CIOT: 5.1 million tax reconciliations – not errors
Attacks on HMRC for making 5.1 million ‘errors’ in people’s tax for the year 2011-12 are unfounded and derive from a misunderstanding of what the PAYE system is currently capable of achieving, says the Low Incomes Tax Reform Group (LITR).
HMRC are this week starting to send out notifications of up to 3.5 million refunds averaging £379 and 1.6 million underpayments averaging £537.
LITRG Chairman John Andrews said:
“PAYE is a three-sided operation, involving the taxpayer, the employer or pension-payer and HMRC. It is an increasingly computerised system which has few flaws in the programming itself. It does not, and was never intended to, collect the right tax in all cases during the year, although in practice it does do that for many people, especially those with a single, simple source of employment or pension income. But there is always the need for HMRC to check at the year end – known as ‘annual reconciliation’.
“The biggest difficulty for the PAYE system is the millions of changes that happen during any year which have to be captured and reflected in the PAYE codes. How close the system gets to collecting the right tax depends very much on the quality of data it receives. Error or delay on the part of the employer, pension provider, taxpayer, the DWP or HMRC all compromise accuracy. And sometimes the system cannot process changes until some time after they have happened.
“HMRC is in the midst of bringing about significant changes to the PAYE system over the next two years. The Real Time Information (RTI) project will require employers and pension-payers to be more accurate in the information provided to HMRC. RTI will be fully in place by April 2014. Another development will allow some taxpayers to change their own details online which will capture change quicker than current methods.”
What LITRG would like to see
There is a range of actions that HMRC could take to improve the situation still further:
Increase the numbers of well-trained staff within HMRC capable of dealing with helplines and post. We appreciate that this is difficult to do when HMRC is under pressure to reduce staff numbers, so the focus needs to be on improving the skills of existing staff.
Revamp a range of forms/letters/leaflets/processes, making them understandable to the average taxpayer and accessible to all – including, for example, people with disabilities and those who are ‘digitally excluded’.
Design processes to suit the taxpayer.
Ensure there are channels of support for those who need extra help, including continuing to work closely with the voluntary sector.
Provided HMRC capitalises on the earlier receipt of data under RTI by processing information in real time, it will eliminate the in-built PAYE coding delays which give rise to some overpayments or underpayments of tax. The right level of investment in IT capability, staff and customer support is essential to realise this potential fully.
In the meantime, the clear message for taxpayers is to check how they are being taxed. Don’t get caught out for 2012/13 – check your PAYE codes now!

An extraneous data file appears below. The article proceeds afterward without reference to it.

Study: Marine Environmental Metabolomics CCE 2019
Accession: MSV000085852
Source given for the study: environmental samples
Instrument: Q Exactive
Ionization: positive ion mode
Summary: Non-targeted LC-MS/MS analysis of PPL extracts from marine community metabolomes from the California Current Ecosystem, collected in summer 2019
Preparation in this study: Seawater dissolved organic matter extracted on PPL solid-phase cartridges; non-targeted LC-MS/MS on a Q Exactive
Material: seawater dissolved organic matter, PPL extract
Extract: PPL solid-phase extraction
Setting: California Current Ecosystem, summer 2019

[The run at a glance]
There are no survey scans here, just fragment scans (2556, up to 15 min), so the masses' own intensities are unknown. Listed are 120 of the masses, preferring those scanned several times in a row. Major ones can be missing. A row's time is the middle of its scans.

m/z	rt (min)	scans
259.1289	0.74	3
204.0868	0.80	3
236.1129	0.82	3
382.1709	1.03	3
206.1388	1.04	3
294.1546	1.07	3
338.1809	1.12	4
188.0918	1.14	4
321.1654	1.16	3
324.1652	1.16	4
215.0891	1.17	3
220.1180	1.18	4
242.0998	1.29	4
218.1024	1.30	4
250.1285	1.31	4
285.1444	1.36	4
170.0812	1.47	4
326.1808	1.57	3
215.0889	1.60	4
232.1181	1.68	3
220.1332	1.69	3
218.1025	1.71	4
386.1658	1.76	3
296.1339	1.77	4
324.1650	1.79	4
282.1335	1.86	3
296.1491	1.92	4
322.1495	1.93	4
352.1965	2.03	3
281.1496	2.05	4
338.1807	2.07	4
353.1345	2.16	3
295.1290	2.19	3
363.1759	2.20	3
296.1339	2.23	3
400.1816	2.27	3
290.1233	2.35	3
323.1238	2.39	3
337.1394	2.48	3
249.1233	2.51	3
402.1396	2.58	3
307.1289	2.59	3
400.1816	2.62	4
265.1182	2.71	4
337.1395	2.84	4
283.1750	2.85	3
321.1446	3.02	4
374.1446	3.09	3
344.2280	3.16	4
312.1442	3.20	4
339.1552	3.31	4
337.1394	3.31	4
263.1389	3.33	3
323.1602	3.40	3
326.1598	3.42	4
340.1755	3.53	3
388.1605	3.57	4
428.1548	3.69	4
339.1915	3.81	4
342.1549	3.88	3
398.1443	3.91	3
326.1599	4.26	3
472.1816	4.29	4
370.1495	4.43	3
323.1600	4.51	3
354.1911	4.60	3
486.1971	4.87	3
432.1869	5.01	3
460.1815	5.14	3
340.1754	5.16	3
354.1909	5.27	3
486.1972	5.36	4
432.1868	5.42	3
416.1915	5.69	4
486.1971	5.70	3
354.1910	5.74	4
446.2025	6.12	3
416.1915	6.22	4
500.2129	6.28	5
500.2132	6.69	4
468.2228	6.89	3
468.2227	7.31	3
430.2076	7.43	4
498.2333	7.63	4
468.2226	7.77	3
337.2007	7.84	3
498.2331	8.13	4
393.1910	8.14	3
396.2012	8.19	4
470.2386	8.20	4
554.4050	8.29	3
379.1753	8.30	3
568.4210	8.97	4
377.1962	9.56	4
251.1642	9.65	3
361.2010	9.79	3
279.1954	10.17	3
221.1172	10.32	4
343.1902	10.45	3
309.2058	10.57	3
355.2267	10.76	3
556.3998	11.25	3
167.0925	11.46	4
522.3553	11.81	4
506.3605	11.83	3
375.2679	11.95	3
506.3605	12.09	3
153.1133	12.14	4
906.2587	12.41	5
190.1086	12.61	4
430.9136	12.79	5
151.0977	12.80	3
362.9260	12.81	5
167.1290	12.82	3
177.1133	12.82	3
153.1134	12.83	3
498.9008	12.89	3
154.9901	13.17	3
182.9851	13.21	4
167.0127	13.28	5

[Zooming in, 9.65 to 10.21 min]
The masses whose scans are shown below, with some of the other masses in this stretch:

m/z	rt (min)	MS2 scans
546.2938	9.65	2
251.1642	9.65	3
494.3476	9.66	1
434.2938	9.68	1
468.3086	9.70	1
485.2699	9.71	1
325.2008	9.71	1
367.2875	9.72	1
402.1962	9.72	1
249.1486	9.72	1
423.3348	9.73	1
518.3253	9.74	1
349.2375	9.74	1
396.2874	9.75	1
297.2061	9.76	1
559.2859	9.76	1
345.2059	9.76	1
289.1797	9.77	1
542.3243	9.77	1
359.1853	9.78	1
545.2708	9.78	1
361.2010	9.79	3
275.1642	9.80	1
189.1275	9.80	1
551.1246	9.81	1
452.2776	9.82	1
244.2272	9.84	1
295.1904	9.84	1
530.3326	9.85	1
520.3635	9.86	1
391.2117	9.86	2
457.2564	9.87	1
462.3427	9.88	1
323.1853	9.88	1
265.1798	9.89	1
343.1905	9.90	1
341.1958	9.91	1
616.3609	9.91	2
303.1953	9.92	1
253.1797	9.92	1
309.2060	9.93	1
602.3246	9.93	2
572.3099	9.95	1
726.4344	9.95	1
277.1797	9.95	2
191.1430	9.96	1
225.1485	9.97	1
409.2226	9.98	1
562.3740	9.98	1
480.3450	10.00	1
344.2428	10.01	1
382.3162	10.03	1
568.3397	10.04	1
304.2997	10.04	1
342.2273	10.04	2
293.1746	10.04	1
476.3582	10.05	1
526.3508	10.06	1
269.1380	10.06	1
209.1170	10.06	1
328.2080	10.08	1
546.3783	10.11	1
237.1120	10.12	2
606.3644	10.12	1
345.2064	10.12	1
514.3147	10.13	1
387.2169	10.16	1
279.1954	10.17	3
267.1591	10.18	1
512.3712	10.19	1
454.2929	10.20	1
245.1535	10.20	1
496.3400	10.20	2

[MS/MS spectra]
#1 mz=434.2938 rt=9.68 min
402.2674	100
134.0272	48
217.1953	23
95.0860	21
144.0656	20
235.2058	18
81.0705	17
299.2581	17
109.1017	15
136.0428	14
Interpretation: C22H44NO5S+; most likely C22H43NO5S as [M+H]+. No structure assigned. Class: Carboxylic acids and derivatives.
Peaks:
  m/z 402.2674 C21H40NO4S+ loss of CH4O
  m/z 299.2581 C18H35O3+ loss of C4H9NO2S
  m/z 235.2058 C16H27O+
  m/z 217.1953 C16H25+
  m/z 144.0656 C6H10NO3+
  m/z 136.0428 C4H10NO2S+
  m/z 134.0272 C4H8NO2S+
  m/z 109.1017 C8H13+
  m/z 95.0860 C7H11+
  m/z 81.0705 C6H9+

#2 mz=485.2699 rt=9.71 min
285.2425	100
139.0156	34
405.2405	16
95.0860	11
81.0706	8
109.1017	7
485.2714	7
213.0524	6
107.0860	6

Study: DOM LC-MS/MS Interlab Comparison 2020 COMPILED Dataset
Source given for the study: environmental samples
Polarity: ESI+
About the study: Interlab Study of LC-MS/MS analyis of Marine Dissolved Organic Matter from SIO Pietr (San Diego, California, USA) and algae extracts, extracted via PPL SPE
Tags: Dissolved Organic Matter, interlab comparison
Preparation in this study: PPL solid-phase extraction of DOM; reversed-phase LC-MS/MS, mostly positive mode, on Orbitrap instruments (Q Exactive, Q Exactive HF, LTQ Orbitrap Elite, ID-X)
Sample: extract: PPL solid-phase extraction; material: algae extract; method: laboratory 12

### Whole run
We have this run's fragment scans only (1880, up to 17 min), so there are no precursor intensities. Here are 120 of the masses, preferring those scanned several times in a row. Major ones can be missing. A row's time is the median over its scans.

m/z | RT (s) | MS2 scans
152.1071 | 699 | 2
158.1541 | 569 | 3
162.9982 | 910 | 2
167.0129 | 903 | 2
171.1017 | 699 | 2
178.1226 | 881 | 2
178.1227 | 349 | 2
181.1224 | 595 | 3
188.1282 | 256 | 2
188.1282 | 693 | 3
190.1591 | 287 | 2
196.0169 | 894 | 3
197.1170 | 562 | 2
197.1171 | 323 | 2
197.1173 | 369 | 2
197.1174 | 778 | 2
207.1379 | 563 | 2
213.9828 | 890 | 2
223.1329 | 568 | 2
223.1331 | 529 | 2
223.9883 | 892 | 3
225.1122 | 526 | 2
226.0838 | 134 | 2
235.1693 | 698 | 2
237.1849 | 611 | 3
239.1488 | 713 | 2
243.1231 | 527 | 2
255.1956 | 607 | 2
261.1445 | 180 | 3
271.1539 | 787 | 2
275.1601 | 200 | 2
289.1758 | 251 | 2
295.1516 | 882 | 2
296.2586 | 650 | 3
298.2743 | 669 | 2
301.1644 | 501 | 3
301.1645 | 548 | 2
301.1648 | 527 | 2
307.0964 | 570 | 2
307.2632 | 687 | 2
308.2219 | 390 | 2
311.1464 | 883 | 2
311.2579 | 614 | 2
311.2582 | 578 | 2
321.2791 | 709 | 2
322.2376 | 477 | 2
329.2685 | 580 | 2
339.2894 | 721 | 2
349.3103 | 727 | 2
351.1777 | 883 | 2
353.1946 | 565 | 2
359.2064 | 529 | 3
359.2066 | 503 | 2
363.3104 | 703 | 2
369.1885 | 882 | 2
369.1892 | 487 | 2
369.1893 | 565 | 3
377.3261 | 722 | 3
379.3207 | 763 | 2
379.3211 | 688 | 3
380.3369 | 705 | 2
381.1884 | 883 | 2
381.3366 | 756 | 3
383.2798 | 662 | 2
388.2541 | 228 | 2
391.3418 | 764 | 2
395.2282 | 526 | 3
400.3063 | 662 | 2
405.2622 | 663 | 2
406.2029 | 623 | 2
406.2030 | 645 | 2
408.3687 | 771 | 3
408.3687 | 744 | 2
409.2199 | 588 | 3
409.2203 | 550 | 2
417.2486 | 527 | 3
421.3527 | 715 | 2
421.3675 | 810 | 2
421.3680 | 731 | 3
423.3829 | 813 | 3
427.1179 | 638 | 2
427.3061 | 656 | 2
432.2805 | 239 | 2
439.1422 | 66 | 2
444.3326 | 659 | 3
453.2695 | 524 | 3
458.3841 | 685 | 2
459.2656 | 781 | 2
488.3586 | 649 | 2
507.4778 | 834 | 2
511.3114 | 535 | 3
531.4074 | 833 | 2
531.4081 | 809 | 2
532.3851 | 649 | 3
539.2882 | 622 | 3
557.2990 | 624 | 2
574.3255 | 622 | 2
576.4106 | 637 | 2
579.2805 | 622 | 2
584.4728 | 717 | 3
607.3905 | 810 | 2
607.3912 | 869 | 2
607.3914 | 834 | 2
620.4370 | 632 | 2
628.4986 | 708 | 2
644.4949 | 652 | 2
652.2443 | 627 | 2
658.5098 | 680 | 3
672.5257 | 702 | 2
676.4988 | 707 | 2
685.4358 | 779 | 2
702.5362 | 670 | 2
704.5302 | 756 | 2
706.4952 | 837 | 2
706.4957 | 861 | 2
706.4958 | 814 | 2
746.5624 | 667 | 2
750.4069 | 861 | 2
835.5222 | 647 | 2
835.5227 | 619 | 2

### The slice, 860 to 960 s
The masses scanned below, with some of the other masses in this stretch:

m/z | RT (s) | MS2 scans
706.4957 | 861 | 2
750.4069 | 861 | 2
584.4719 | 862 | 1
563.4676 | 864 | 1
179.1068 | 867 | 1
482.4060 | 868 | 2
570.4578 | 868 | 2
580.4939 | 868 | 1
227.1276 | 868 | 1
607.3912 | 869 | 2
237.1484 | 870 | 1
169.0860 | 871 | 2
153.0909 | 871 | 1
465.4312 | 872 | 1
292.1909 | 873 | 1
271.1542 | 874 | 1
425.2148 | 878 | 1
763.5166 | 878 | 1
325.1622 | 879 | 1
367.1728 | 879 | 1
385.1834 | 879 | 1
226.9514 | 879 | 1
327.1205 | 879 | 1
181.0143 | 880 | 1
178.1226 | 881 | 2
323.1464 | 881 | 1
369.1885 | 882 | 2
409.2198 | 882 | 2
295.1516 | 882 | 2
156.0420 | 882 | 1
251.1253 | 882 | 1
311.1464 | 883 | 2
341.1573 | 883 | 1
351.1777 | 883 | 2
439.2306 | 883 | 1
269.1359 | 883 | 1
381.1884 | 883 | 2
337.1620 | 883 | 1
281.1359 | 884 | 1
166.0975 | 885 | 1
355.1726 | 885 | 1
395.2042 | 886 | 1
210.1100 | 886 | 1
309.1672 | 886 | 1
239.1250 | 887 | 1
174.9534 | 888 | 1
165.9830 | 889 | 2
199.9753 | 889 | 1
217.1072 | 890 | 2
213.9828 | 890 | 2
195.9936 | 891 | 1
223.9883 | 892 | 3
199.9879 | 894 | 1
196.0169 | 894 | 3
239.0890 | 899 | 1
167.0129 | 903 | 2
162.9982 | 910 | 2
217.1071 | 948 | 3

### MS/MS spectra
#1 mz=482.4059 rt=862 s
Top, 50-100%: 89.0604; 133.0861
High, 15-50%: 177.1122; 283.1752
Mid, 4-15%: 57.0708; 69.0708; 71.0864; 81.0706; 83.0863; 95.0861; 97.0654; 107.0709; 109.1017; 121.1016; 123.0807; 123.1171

Notes to editors
1. LITRG’s guide to checking your tax code is available at: http://www.litrg.org.uk/low-income-workers/employed/checking-your-coding
2. Some of the reasons why the tax collected may be incorrect at the end of the year include:
· An employer or pension-payer has not operated the code sent to them by HMRC (and changes in circumstances towards the end of a tax year are hard to capture).
· An employer or pension-payer has made a human error in operating the payroll.
· The taxpayer has started to receive or has stopped receiving a benefit in kind during the tax year and the notification happens after the end of the tax year.
· The taxpayer has failed to notify HMRC of some change in their circumstances which affects their overall liability.
· A change in circumstances happened too near the end of the tax year to be adjusted in time – for example, receipt of an additional pension.
· A taxpayer gave incorrect information to HMRC.
· A situation where the complexity of the law makes it difficult to code accurately.
· A taxpayer has arrived in the country part way during a tax year or has left the country.
· A taxpayer has multiple income sources where the total income is not certain at the commencement of the tax year.
· A breakdown in communications or processes between the taxpayer, DWP and HMRC which means that a taxable state benefit is not taxed at all, or in full, during the year.
· HMRC inputting or processing error, or delay.
3. The Low Incomes Tax Reform Group (LITRG) is an initiative of the Chartered Institute of Taxation (CIOT) to give a voice to the unrepresented. Since 1998 LITRG has been working to improve the policy and processes of the tax, tax credits and associated welfare systems for the benefit of those on low incomes.
4. The CIOT is a charity and the leading professional body in the United Kingdom concerned solely with taxation. The CIOT’s primary purpose is to promote education and study of the administration and practice of taxation. One of the key aims is to achieve a better, more efficient, tax system for all affected by it – taxpayers, advisers and the authorities. The CIOT’s 15,800 members have the practising title of ‘Chartered Tax Adviser’ and the designatory letters ‘CTA’.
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